I have been barraged with messages asking for an explanation as to why an American nuclear submarine would be flying a big black pirate flag as it pulled into its home port. The black flag with a skull embossed on it is commonly known as the Jolly Roger. It has been made famous by countless stories of swashbuckling pirates who used it to strike fear in the hearts of sailors aboard ships that were about to be commandeer. The Jolly Roger plays to an even greater symbology in which a monotoned skull and crossbones serves as a warning for impending danger and death. But when it comes to America's most capable and versatile nuclear submarine—a vessel used for espionage and spying of the grandest order—the Jolly Roger holds a very different meaning.
On September 11th, 2017 the Navy released images of the USS Jimmy Carter (SSN-23)—the Navy's one-off, heavily modified Seawolf class nuclear fast attack submarine—as it made its way through the Hood Canal on its way back to its home port at Naval Base Kitsap-Bangor in Washington State. Flying from the boat's conning tower was a big Jolly Roger flag. Its peculiar presence set off a round of inquiries as to its meaning.
The Jimmy Carter is the last of only three Seawolf class submarines ever built, but its hullform is different than its sister ships. During construction, it had a large plug placed in the center of its hull, making the boat substantially longer than the other two Seawolf class boats.
This plug accommodates room for lockout chambers, underwater remotely operated vehicles, and cargo bays for delivering and retrieving outsized cargo. A slew of other modifications were also made to the vessel. You can read all about them, as well as about the Jimmy Carter in general, in this prior feature profile I wrote about the submarine. Suffice it to say that the USS Jimmy Carter's primary mission is espionage and spying. It can manipulate communications cables deep under the surface of the ocean and even locate and retrieve sensitive material sitting on the sea floor. It truly is America's ultimate spying tool, and it can still hunt and fight like a normal Seawolf class fast attack submarine if it has to.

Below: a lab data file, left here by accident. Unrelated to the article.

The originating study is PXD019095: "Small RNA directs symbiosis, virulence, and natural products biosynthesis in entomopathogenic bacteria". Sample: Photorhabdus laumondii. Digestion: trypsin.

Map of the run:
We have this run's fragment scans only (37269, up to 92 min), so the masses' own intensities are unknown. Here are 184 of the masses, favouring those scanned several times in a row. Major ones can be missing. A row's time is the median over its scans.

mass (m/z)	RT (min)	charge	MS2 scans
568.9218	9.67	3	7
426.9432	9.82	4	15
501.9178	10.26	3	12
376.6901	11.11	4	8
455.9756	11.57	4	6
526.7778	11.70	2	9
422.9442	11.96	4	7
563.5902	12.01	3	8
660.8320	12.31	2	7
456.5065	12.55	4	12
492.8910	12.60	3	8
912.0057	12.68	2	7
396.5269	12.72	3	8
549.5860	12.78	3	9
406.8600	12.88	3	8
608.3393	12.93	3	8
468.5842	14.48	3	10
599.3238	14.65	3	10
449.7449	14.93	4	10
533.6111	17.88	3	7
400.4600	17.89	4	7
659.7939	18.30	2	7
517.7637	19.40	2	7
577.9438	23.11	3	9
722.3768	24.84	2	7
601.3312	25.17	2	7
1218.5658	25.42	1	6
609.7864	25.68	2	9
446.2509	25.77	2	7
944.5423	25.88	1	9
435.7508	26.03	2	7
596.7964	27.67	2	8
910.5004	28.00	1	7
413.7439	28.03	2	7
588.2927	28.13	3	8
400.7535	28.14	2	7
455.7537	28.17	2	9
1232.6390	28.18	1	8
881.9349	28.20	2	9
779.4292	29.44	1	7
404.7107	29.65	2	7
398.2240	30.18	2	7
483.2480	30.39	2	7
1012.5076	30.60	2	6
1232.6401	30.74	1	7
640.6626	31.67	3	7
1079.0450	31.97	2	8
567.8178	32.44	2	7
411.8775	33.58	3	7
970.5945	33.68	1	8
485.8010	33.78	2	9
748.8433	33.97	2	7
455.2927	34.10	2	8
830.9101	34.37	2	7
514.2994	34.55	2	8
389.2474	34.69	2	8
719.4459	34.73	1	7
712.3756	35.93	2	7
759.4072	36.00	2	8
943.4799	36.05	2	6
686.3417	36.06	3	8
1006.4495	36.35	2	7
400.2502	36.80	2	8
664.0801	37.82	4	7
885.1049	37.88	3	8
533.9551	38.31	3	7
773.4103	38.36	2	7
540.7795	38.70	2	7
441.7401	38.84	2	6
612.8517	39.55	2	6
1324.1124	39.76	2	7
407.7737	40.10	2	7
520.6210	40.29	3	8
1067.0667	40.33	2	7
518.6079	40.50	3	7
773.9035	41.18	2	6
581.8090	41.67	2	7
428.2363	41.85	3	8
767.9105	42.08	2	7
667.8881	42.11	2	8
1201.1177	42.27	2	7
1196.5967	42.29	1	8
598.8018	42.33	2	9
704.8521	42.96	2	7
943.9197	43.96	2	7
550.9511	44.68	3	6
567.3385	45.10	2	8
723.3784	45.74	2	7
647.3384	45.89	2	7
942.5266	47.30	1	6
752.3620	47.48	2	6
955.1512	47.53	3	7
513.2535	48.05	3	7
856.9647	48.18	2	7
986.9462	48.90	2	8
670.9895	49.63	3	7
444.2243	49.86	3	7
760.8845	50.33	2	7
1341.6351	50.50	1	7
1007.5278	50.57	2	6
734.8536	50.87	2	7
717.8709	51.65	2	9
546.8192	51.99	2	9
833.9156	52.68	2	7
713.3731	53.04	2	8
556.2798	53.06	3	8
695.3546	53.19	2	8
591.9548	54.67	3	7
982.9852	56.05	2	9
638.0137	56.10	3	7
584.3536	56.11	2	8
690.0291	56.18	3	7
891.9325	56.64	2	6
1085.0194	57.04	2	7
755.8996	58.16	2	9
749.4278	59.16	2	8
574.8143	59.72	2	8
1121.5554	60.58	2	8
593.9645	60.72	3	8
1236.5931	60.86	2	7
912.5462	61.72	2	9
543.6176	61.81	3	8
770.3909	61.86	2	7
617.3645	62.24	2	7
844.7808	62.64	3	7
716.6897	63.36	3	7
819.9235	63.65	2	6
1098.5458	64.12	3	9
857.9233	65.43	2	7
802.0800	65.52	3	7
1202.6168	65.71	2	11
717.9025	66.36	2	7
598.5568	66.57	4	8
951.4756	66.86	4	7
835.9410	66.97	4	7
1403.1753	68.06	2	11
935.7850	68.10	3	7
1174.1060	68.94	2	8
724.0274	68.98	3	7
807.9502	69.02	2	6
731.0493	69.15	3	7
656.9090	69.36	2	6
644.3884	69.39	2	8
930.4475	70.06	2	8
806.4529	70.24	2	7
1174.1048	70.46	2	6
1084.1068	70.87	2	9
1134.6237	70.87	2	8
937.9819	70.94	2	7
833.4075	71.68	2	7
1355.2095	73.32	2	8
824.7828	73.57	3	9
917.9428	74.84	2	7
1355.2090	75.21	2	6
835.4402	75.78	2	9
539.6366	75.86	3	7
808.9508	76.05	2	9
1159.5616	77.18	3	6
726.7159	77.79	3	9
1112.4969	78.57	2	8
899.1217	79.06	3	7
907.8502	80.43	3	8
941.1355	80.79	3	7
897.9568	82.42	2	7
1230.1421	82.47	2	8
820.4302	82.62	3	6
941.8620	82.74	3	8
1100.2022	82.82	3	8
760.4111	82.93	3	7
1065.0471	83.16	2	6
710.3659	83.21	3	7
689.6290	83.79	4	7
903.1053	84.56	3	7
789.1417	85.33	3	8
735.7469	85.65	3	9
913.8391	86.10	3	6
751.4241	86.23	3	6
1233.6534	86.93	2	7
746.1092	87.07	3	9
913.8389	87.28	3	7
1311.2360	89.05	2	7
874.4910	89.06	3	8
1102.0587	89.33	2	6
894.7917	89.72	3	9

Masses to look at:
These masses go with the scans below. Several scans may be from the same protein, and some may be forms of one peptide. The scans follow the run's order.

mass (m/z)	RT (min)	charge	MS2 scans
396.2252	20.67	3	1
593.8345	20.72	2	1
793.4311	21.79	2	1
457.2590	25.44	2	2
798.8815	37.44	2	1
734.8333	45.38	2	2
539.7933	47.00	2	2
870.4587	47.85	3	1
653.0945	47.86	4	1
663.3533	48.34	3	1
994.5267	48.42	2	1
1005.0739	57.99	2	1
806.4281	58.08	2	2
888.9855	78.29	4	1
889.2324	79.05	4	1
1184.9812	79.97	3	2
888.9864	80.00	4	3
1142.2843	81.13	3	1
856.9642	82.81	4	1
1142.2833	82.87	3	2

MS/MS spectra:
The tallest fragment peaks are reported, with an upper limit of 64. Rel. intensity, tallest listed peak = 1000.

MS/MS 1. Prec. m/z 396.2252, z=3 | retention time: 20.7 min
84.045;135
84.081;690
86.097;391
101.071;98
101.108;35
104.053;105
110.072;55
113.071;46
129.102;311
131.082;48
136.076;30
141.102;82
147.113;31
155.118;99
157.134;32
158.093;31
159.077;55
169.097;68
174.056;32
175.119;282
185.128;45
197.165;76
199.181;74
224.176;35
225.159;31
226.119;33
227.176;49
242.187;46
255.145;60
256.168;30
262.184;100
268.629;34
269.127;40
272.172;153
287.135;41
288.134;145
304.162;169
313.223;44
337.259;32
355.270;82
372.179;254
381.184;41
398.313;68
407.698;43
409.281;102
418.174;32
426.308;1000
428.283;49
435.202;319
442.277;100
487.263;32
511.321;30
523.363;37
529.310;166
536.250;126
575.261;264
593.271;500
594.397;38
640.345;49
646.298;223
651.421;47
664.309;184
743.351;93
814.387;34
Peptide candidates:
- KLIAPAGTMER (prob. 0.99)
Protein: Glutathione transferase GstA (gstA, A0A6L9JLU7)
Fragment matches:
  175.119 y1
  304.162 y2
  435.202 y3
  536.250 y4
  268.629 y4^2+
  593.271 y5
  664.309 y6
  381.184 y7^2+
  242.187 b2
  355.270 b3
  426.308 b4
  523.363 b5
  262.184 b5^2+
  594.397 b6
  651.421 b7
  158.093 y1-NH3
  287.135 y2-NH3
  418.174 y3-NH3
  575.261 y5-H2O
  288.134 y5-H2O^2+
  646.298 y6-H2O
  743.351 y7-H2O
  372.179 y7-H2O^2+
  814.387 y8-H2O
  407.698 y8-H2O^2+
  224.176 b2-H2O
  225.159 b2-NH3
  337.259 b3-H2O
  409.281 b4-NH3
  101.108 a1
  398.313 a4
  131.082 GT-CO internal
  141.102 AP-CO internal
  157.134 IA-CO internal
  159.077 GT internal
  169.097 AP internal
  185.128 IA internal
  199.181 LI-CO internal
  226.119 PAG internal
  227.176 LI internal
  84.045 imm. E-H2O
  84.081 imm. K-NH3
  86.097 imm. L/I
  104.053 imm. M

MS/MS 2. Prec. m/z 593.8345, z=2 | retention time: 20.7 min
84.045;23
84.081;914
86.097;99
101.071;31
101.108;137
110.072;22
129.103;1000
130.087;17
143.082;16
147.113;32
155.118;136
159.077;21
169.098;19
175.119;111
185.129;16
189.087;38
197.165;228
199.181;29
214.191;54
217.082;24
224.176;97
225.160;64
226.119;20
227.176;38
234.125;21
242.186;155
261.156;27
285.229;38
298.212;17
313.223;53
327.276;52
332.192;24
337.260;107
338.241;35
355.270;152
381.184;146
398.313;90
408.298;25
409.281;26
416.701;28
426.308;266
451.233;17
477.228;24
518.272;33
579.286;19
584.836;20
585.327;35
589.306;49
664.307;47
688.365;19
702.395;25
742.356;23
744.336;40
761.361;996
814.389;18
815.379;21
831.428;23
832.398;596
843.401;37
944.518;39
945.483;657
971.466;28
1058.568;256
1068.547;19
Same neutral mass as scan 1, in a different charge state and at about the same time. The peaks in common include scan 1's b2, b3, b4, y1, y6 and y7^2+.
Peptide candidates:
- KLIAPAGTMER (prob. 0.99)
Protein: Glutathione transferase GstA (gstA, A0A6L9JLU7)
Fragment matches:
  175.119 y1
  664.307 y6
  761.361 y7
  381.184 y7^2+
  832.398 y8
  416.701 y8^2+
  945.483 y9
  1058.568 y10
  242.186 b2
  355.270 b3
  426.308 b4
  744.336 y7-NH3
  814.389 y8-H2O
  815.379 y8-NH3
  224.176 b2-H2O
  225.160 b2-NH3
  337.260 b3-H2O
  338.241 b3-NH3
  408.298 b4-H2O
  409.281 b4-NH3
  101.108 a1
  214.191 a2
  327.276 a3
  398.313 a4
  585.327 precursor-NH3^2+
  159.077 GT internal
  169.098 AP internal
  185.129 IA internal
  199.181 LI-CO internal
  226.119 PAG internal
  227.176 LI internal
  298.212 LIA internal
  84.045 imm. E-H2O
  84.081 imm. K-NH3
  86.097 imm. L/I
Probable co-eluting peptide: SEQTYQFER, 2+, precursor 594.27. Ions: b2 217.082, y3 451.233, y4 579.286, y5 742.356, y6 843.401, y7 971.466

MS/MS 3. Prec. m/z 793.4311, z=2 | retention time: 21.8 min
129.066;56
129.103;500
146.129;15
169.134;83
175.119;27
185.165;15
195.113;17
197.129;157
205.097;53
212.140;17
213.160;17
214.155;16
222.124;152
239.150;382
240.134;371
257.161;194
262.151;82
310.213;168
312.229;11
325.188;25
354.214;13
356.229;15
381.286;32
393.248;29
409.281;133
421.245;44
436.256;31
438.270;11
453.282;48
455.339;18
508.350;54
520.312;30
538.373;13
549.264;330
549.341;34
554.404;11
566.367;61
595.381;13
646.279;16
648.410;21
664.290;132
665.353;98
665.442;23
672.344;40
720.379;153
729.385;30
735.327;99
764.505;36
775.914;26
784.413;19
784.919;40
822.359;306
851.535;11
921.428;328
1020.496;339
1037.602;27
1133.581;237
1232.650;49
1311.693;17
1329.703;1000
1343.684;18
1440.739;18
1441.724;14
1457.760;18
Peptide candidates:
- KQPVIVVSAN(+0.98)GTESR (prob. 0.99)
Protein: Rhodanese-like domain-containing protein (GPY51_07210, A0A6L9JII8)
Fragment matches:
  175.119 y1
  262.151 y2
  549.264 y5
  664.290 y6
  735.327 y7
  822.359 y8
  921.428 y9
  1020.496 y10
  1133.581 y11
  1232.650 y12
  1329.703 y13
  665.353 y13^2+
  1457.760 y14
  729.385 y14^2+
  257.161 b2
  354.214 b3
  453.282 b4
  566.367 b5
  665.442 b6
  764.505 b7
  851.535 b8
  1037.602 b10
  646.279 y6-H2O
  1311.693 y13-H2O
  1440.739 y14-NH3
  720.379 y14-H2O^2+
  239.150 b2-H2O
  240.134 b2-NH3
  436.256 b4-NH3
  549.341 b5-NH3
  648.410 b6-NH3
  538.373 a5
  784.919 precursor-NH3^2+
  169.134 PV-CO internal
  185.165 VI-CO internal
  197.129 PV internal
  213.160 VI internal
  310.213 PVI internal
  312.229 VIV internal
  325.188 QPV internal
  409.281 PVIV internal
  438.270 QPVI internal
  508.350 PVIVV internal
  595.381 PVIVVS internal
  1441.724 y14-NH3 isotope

The use of the Jolly Roger on submarines originated from British maritime heritage. The whole concept is said to have been the result of a statement made by Admiral Arthur Wilson, the First Sea Lord of the British Royal Navy, in the year 1901—just as submarines started to proliferate in numbers among some of the world's most powerful navies.
The Admiral stated in disgust that submarines were "underhanded, unfair and damned un-English!" He continued to proclaim that he would persuade the Royal Navy brass to have crews of hostile submarines captured and hanged just as they would do to pirates.
Nearly a decade and a half later, during World War I, the British submarine HMS E9 sunk a German cruiser while on patrol. Commander Max Horton of the E9 ordered his crew to whip up a Jolly Roger—basically a pirate flag—and flew the ominous pennant proudly atop the E9's sail as it triumphantly pulled back into port. It was a play on the admiral's famous statement regarding the unique "spirit" and mission of military submariners. They embraced the pirate mascot wholeheartedly as it wasn't their job to be noble, it was to be effective and deadly.
This became a high-profile tradition for the crew, and after every successful patrol they would make and hang an additional Jolly Roger until there was no room left to fly any more. As a result of the lack of space on the submarine's mast, a far larger flag was crafted, and not only did it feature the skull and crossbones, but it also would have a bar for each enemy vessel E9 sent to a watery grave.
HMS E9's seemingly strange but intriguing tradition caught on fast with other submarine crews as well. British submarines started adding their own colors and modifications to their Jolly Rogers. Command after command was given from on high to cease the non-standard practice but those demands went unacknowledged and the Jolly Roger become a symbol of a submarine crew's more independent spirit and capacity for guile compared to their surface fleet counterparts.